We estimated the likelihood of breast cancer patients having axillary lymph node metastases (ALNM) based on a variety of clinical and pathologic factors.
Materials and Methods
Three hundred sixty-one breast cancer patients without distant metastases and who underwent breast conserving surgery and axillary lymph node dissection (ALND) (level I and II) or modified radical mastectomy (MRM) were identified, and we retrospectively reviewed their pathology records and treatment charts.
Positive axillary lymph nodes were detected in 104 patients for an overall incidence of 28.8%: 2 patients (5%) with T1a tumor, 5 (9.2%) with T1b tumor, 24 (21.8%) with T1c tumor and 73 (44.2%) with T2 tumor. On the multivariate analysis, an increased tumor size (adjusted OR=11.87, p=0.02), the presence of lymphovascular invasion (adjusted OR=7.41, p<0.01), a triple negative profile (ER/PR-, Her2-) (adjusted OR=2.09, p=0.04) and a palpable mass at the time of diagnosis (adjusted OR=2.31, p=0.03) were all significant independent factors for positive ALNM.
In our study, the tumor size, the presence of lymphovascular invasion, a triple negative profile and a palpable mass were the independent predictive factors for ALNM. The tumor size was the strongest predictor of ALNM. Thus, the exact estimation of the extent of tumor is necessary for clinicians to optimize the patients' care. Patients with a triple negative profile have a high incidence of ALNM irrespective of the tumor size.
Despite the advent of new tumor markers, axillary lymph node metastasis (ALNM) is still the most significant prognostic indicator for patients with invasive breast cancer (1-4). It is well known that a manual clinical examination of the axilla has poor sensitivity and specificity (5). Hence, a form of axillary nodal dissection is required to determine the axillary nodal status, and level I-II axillary dissection is considered the standard of care. Although no definitive evidence exists as to the therapeutic role of axillary lymph node dissection (ALND), it is universally acknowledged that staging the axilla is mandatory for planning the proper treatment of patients with invasive breast cancer (6,7). However, ALND has been shown to be associated with complications such as pain, lymphedema and shoulder stiffness (8).
Sentinel lymph node biopsy (SLNB) reduces the incidence of such complications and it is not associated with an increased risk of regional tumor recurrence. Thus, SLNB has been advocated for patients with T1-2 tumors and who have no clinically palpable axillary lymph nodes (9). For this reason, SLNB has been introduced in the last decade, and this procedure allows surgeons to avoid unnecessary axillary dissection in many cases. However, SLNB requires the talents of a multidisciplinary team that includes the surgeons, a nuclear medicine specialist, a radiologist and a pathologist, and this procedure prolongs the operative time. SLNB is a time-consuming procedure, and the frozen section evaluation has a 15~20% false negative rate that leads the patients to a second surgery and a significant increase in cost. In spite of these limitations, there is no question that SLNB is a worthy procedure.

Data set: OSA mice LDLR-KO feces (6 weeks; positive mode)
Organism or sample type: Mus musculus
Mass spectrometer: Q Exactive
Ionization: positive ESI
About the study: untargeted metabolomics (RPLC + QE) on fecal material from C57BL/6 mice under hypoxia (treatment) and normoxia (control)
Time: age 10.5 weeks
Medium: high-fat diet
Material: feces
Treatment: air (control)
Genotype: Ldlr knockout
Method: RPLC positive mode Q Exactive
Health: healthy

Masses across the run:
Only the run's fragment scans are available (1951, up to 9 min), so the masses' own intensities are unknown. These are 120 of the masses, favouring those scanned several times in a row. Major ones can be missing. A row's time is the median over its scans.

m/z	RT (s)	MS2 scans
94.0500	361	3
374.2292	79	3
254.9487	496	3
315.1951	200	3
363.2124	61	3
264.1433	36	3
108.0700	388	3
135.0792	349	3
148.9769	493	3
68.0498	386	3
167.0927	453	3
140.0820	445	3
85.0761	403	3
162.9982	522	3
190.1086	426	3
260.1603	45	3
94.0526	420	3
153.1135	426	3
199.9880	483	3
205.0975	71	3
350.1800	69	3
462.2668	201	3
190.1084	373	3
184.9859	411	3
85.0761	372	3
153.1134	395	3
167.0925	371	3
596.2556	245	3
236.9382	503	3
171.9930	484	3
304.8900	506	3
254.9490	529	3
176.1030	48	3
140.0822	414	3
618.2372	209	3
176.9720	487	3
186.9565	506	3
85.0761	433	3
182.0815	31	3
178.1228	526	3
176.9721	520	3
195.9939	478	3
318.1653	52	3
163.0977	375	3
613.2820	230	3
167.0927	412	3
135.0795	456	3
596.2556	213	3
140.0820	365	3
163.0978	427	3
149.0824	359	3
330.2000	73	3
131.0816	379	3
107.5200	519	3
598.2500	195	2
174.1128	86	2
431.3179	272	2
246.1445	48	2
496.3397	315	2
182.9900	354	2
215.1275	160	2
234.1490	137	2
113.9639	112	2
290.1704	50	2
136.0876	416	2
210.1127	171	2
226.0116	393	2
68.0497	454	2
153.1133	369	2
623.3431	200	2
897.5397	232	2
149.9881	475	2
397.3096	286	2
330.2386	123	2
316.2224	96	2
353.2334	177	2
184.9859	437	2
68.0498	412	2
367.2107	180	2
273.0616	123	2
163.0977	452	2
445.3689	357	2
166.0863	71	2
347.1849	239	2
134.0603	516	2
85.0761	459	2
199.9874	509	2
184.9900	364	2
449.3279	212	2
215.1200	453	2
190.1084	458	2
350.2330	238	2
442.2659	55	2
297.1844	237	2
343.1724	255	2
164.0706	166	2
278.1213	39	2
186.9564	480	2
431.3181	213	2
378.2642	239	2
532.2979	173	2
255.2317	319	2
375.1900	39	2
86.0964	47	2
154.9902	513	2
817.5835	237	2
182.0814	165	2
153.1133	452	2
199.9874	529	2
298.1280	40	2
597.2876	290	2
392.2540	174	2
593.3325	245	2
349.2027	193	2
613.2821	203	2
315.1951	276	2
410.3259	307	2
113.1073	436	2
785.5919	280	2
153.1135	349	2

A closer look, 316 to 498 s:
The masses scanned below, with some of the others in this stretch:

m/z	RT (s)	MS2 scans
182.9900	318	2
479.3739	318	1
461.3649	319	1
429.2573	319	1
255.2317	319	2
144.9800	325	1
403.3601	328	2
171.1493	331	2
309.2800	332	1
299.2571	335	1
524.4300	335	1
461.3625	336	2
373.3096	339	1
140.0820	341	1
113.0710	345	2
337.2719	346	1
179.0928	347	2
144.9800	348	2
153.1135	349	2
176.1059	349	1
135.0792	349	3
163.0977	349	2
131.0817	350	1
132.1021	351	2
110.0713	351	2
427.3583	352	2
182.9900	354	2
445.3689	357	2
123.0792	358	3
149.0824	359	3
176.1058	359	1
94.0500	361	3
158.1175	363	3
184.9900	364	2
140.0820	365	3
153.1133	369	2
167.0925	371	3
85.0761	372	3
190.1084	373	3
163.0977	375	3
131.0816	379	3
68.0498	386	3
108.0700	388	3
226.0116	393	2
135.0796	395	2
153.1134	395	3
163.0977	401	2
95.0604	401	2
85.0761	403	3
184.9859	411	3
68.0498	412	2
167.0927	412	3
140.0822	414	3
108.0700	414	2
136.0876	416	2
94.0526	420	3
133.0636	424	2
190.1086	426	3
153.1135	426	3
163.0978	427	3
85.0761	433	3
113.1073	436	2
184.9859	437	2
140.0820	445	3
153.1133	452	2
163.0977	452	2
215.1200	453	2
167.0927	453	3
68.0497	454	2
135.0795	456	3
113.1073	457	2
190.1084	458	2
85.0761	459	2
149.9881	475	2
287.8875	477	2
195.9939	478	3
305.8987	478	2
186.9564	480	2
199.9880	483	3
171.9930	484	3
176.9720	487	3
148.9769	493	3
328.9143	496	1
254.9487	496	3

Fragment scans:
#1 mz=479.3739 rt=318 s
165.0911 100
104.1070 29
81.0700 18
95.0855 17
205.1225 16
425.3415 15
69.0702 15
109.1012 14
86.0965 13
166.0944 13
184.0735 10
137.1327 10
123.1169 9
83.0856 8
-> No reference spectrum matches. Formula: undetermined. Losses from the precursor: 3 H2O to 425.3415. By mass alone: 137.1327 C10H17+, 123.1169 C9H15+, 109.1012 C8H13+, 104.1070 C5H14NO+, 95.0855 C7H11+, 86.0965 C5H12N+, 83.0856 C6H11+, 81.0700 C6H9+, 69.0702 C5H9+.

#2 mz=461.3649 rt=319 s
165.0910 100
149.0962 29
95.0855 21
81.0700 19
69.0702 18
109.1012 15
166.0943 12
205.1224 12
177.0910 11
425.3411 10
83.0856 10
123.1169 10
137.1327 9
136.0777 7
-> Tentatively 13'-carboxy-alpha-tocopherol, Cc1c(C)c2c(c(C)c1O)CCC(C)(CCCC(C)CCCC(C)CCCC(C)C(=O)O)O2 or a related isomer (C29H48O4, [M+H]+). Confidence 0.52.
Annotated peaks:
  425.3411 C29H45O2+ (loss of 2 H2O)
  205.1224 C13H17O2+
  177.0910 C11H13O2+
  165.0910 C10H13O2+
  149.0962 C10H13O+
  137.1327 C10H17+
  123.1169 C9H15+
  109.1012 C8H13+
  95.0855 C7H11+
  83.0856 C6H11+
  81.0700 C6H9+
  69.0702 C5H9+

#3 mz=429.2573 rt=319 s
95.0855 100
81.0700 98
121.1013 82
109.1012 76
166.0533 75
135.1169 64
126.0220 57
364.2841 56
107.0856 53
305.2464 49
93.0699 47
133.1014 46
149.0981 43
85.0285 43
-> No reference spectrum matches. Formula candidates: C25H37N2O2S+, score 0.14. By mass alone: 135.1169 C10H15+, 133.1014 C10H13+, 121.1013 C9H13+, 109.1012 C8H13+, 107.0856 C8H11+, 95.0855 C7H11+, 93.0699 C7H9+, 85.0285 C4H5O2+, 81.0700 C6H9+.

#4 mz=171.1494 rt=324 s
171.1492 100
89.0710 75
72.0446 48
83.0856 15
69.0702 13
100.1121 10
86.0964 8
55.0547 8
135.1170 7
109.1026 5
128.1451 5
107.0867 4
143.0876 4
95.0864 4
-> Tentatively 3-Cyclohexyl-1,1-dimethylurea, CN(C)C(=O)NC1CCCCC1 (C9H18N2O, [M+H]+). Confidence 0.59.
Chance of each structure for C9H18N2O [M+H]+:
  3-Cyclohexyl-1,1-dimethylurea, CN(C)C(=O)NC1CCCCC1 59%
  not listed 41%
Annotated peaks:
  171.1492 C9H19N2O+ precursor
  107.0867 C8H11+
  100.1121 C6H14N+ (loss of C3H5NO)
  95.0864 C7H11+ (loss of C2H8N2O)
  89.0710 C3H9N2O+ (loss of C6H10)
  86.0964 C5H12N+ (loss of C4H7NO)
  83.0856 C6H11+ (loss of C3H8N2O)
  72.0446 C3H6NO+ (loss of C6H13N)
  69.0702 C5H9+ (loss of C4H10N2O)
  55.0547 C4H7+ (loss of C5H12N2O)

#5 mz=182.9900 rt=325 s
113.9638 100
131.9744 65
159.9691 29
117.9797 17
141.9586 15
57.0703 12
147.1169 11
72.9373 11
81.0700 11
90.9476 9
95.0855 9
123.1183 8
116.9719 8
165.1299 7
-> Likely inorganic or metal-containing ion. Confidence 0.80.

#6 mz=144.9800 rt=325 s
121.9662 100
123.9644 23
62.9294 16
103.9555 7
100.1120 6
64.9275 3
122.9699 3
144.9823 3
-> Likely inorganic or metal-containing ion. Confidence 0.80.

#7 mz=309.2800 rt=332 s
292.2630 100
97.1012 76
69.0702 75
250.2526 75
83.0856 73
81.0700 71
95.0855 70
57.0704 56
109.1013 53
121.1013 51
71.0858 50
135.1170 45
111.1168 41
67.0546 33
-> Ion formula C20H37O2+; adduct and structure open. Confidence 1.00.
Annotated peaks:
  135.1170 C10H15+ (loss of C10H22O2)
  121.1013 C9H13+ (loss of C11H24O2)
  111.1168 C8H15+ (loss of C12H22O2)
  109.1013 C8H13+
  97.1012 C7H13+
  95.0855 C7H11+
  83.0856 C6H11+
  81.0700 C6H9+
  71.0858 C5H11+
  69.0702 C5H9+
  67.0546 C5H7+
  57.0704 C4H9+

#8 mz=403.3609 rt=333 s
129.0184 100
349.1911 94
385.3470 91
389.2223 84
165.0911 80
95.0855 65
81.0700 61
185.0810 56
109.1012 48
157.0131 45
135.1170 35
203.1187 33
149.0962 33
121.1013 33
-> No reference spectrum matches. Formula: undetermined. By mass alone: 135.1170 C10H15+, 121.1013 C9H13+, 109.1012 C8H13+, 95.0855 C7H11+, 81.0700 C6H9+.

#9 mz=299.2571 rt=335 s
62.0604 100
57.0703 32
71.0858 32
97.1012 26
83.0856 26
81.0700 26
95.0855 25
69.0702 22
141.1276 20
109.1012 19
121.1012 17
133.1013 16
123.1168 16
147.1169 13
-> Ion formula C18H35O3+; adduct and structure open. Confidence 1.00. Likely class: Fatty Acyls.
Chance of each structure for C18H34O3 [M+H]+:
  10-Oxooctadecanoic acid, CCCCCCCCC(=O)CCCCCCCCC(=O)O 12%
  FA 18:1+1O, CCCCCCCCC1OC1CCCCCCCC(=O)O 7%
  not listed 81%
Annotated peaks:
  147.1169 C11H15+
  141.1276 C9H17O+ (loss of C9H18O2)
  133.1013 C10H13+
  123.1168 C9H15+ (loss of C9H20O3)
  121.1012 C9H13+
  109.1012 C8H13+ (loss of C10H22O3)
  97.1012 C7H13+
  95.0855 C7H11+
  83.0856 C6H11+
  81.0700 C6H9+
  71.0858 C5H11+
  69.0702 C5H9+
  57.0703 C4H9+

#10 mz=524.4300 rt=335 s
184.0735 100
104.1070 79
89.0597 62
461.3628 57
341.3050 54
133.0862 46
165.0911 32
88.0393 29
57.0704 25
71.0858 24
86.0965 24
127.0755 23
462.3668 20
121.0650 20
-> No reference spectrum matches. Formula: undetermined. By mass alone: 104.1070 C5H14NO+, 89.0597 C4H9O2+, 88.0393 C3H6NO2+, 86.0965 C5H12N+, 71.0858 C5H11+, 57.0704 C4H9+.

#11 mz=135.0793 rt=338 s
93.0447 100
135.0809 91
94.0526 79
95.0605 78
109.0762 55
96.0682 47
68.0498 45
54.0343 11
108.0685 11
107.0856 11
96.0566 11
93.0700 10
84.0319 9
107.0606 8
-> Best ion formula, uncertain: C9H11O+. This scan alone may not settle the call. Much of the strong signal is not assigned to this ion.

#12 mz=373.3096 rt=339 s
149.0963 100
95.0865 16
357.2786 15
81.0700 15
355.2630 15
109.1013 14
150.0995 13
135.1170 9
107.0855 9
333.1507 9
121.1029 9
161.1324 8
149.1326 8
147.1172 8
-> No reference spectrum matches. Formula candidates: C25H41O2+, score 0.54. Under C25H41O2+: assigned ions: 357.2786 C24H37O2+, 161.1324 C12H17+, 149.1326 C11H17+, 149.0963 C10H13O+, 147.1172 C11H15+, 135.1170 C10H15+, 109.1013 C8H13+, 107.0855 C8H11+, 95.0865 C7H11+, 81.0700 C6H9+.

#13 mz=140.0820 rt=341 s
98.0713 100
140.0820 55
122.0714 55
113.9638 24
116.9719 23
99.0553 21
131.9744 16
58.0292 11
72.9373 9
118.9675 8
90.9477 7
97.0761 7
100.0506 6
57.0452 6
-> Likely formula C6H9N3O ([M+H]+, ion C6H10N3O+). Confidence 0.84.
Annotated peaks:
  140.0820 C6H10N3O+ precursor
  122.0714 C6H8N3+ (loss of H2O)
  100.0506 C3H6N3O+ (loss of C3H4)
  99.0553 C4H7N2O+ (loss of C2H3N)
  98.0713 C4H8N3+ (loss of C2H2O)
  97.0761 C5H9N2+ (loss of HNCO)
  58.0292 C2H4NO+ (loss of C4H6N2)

If the axillary lymph node status could be accurately predicted prior to surgery, then selected patients who have an acceptably low probability of ALNM might avoid a full ALND and its associated morbidity. The purpose of this study was to estimate the likelihood of axillary lymph node involvement based on a variety of clinical and pathologic factors. With the improved accuracy of preoperatively predicting the axillary status, the patient care will be optimized by modifying the surgical, radiotherapeutic and chemotherapeutic strategies.
Materials and Methods
We conducted a review analysis of a prospective database of all the patients who were diagnosed with T1 and T2 invasive breast carcinomas and who were treated at St. Vincent's Hospital between January 2000 and May 2009. Institutional review board approval was obtained before the record review. A population of 453 patients was identified, and their pathology records and treatment charts were retrospectively reviewed for the information on the patient characteristics and the tumor characteristics. From this group of 453 patients, 361 patients without distant metastases and who underwent breast conserving surgery and ALND (level I and II) or modified radical mastectomy (MRM) were identified and these patients were evaluated in this study.
The clinical information included the patients' ages and the tumor palpability. A lymph node lesion was recorded as palpable if it could be felt by at least one examiner prior to being radiographically identified, and it was scored as non-palpable if the physical examination was recorded as negative, but it was discovered by mammography.
2. Tumor characteristics
The histopathologic characteristics we evaluated included the tumor size, the histologic grade (1-3), the presence of lymphatic or vascular channel invasion, the estrogen receptor (ER) and progesterone receptor (PR) statuses, the epidermal growth factor receptor 1 (EGFR) and human epidermal growth factor receptor 2 (Her2) expressions, the ER/PR/Her2 profile and the presence of tumor calcification. In this study, the patients' breast cancer was classified into four groups based on the immunohistochemial (IHC) profile of the ER/PR and Her2/neu expressions (positive and/or negative) and the groups are as follow